Florida recently sought to address the lock-in effect by allowing homeowners to essentially carry over their tax cap savings to a new residence upon moving. While some long-term homeowners have been helped by this change, it has also been enormously costly, made Florida’s property system much more complicated, and does nothing to help first-time homebuyers.

Caps on Increases in Overall Property Tax Revenue Collected

The most restrictive type of property tax caps prevent localities from increasing overall property tax collections beyond a certain annual amount. In Massachusetts, for example, municipalities are prohibited (absent specific approval from voters) from collecting more than 2.5 percent in additional property tax revenue beyond what they collected in the previous year. As is oftentimes the case with caps, there are some exceptions. Towns, for example, are allowed to tax new growth within their borders, which does provide a significant amount of revenue. Nonetheless, since the cost of providing a stable level of local government services has traditionally risen at more than 2.5 percent per year, this cap has noticeably diminished the quality of public services in many localities. Unfortunately, both New Jersey and New York have chosen to follow Massachusetts’ lead by enacting even more restrictive 2 percent caps on local property tax revenue increases.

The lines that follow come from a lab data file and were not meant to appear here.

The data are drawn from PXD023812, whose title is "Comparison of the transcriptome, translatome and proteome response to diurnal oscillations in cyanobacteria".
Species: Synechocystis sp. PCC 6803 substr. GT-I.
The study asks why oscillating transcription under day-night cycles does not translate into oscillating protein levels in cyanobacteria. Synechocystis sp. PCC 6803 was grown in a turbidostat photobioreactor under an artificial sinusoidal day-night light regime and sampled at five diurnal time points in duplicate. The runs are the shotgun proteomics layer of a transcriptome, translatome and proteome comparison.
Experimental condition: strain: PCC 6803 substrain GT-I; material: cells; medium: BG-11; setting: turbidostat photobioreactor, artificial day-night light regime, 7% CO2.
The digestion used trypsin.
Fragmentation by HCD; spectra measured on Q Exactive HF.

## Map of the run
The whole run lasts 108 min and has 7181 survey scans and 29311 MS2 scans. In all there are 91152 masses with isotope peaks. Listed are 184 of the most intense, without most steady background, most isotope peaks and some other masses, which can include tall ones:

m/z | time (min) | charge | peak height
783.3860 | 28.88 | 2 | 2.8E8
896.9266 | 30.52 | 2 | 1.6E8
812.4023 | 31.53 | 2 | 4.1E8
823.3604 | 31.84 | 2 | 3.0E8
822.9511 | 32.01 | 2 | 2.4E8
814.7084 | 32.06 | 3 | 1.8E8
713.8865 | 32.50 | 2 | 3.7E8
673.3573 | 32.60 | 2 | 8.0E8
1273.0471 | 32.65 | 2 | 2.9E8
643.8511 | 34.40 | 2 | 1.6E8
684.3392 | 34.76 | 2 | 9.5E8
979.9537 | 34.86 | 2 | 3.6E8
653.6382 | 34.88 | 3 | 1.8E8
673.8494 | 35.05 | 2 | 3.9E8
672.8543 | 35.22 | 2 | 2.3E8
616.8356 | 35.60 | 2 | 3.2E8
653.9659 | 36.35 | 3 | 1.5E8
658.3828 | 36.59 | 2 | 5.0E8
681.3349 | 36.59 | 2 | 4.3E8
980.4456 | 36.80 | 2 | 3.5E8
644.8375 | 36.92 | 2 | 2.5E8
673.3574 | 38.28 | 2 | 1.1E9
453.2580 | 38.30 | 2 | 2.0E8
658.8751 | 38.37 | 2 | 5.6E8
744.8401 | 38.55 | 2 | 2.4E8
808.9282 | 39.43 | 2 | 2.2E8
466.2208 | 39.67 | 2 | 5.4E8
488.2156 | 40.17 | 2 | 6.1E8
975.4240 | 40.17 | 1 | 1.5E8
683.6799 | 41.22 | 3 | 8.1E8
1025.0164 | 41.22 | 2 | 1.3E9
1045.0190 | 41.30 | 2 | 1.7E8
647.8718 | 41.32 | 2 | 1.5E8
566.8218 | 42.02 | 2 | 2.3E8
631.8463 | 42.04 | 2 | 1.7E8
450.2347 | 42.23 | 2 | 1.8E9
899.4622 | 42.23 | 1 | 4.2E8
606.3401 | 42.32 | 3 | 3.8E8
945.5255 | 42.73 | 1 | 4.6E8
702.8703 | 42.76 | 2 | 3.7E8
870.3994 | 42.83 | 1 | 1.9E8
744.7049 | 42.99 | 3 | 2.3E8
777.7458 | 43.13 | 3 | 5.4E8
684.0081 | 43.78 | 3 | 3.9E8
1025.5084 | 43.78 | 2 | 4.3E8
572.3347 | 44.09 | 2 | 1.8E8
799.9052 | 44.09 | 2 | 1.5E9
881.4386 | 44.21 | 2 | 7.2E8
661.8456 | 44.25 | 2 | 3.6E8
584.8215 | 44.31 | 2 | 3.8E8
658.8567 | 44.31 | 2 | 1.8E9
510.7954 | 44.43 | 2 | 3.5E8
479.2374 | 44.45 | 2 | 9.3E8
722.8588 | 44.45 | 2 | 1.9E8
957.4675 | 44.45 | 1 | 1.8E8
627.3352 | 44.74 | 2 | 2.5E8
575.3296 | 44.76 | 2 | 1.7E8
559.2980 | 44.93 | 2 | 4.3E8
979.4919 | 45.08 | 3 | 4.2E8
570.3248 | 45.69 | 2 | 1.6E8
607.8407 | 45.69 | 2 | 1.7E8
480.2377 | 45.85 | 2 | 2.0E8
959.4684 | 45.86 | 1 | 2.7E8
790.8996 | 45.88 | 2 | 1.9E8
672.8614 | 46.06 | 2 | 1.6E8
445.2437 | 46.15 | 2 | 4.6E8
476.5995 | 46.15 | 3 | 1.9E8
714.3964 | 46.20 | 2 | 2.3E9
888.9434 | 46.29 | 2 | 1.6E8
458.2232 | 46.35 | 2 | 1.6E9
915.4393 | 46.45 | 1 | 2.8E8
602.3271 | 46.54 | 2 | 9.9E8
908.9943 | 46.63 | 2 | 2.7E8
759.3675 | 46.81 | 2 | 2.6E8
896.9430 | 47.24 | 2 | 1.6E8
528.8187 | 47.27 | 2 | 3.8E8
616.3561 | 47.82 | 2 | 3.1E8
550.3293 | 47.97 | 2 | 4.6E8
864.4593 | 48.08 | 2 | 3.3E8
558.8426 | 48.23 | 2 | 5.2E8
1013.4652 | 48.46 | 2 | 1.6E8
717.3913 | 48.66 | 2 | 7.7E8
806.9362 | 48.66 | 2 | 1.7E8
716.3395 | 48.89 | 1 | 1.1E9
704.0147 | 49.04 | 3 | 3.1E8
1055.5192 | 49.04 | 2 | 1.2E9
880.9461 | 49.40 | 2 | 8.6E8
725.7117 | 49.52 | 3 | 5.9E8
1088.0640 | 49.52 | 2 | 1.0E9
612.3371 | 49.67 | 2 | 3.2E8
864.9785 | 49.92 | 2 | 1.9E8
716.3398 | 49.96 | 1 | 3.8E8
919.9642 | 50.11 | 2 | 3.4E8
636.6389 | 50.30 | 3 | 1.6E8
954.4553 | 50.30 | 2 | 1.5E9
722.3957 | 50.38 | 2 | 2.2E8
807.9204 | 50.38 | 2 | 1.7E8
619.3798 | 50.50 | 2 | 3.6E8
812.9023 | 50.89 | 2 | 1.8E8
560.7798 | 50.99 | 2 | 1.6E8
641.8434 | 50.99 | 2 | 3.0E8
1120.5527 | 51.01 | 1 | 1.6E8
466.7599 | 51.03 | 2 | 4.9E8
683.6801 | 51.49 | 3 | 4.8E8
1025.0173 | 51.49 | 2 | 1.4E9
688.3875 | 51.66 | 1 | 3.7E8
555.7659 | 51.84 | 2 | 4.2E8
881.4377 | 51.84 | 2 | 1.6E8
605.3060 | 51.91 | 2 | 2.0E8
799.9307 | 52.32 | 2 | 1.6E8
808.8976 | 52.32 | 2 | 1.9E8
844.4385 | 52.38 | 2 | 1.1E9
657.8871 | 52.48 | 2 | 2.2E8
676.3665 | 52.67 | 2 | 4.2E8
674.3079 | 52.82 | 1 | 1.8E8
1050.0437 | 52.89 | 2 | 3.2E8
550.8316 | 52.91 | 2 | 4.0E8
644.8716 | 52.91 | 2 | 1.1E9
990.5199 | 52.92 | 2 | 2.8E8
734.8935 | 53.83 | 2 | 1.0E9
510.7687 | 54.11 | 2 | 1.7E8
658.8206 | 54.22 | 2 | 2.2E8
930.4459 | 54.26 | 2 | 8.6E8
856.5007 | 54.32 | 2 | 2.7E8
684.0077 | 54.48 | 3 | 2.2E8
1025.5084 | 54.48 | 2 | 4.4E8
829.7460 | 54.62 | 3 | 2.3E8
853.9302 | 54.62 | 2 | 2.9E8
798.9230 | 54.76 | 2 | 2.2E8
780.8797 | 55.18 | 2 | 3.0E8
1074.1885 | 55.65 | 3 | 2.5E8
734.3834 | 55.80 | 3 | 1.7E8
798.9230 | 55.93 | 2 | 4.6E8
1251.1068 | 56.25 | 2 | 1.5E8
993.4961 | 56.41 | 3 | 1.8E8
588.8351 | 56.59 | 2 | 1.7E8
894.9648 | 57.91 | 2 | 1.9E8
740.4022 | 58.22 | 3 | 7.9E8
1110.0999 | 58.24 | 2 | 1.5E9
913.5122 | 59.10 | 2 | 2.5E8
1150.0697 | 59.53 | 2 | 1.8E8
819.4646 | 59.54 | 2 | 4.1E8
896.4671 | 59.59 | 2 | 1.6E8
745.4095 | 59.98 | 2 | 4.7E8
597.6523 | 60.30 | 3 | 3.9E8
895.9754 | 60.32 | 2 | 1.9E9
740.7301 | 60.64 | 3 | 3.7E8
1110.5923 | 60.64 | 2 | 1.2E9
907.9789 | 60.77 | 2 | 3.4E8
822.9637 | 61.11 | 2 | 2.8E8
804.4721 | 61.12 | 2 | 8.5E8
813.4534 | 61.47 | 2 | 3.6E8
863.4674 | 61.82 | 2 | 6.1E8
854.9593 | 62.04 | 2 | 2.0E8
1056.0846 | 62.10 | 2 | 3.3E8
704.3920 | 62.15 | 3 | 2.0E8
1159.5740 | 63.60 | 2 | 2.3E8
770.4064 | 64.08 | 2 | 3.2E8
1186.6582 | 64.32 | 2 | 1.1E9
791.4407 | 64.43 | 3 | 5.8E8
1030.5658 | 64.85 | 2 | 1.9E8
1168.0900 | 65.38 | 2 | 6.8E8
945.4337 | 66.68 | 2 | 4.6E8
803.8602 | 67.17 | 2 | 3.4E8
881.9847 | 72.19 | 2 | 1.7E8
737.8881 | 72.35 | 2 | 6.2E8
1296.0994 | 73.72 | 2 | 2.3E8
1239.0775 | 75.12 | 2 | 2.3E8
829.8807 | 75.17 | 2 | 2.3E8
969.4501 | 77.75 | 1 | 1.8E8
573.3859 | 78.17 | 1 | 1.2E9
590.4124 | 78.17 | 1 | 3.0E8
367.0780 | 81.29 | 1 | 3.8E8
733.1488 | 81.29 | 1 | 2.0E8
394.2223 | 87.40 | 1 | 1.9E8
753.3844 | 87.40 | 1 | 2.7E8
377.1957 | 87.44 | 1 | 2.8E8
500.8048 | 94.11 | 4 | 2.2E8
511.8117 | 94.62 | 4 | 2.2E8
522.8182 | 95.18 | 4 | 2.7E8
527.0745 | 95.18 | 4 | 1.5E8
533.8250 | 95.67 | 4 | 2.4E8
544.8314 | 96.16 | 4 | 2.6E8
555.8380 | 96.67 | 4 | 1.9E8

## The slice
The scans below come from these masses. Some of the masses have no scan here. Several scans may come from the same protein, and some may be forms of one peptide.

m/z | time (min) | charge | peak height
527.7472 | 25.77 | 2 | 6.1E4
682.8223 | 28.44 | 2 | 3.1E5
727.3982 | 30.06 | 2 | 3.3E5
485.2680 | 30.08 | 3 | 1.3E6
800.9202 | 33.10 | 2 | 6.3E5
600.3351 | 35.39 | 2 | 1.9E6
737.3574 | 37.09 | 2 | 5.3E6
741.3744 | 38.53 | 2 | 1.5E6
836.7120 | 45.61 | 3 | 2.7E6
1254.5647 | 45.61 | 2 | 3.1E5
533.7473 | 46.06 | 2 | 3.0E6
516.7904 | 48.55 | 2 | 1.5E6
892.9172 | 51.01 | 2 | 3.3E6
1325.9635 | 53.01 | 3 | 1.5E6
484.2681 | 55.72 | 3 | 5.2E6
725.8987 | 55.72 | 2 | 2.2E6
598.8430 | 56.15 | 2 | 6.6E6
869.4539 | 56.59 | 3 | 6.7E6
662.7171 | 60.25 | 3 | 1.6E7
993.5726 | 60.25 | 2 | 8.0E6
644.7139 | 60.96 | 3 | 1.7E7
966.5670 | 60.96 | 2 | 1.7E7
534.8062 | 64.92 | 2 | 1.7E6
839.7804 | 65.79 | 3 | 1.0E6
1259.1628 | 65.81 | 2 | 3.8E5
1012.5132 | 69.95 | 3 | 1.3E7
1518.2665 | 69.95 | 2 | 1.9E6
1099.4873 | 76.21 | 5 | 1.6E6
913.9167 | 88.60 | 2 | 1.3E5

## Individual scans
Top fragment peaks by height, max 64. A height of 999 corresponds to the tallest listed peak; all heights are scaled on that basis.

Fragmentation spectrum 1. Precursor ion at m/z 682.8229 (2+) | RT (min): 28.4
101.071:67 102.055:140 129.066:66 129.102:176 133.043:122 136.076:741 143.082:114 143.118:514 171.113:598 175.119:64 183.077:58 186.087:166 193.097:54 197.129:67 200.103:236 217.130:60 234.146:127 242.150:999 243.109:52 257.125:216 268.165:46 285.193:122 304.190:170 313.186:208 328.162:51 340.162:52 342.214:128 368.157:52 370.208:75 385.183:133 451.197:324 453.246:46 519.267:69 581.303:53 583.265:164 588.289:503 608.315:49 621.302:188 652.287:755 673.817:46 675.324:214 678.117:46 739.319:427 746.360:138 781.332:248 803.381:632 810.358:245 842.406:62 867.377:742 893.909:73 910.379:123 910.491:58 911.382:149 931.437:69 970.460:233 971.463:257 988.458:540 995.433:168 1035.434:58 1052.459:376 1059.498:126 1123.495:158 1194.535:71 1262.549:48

Property Tax Caps: An Expensive, Untargeted Tax Cut

For most people, the most objectionable feature of property taxes is the disconnect between a homeowner’s tax bill and their ability to pay the tax. While personal income taxes are sensitive to ability-to-pay issues, varying directly with a taxpayer’s earnings each year, property tax bills can go up dramatically even when a homeowner’s income falls sharply. Property tax caps are simply not designed to deal with this “ability to pay” problem, which makes them a poor policy choice to mitigate the frustration many fixed income taxpayers feel about their property taxes. Property tax caps also tend to offer less “bang for the buck” than virtually any other property tax break, often lavishing the largest tax breaks on the wealthy homeowners for whom property taxes are least burdensome while providing little or nothing to many low- and fixed-income taxpayers.

If tax relief for fixed-income homeowners and renters is the goal—as lawmakers often claim—property caps are among the least effective tax strategies available. A less expensive and better-targeted approach is a “circuit breaker” tax credit, which provides targeted tax breaks to low-income and elderly taxpayers when property taxes exceed some percentage of their incomes above which they are deemed too be too costly. For these populations, circuit breakers are more inclusive, because they provide relief to all taxpayers for whom property taxes are most burdensome, and more exclusive, because they limit eligibility to taxpayers for whom “ability to pay” is clearly an issue.

For more information, see ITEP Brief, “Property Tax Circuit Breakers.”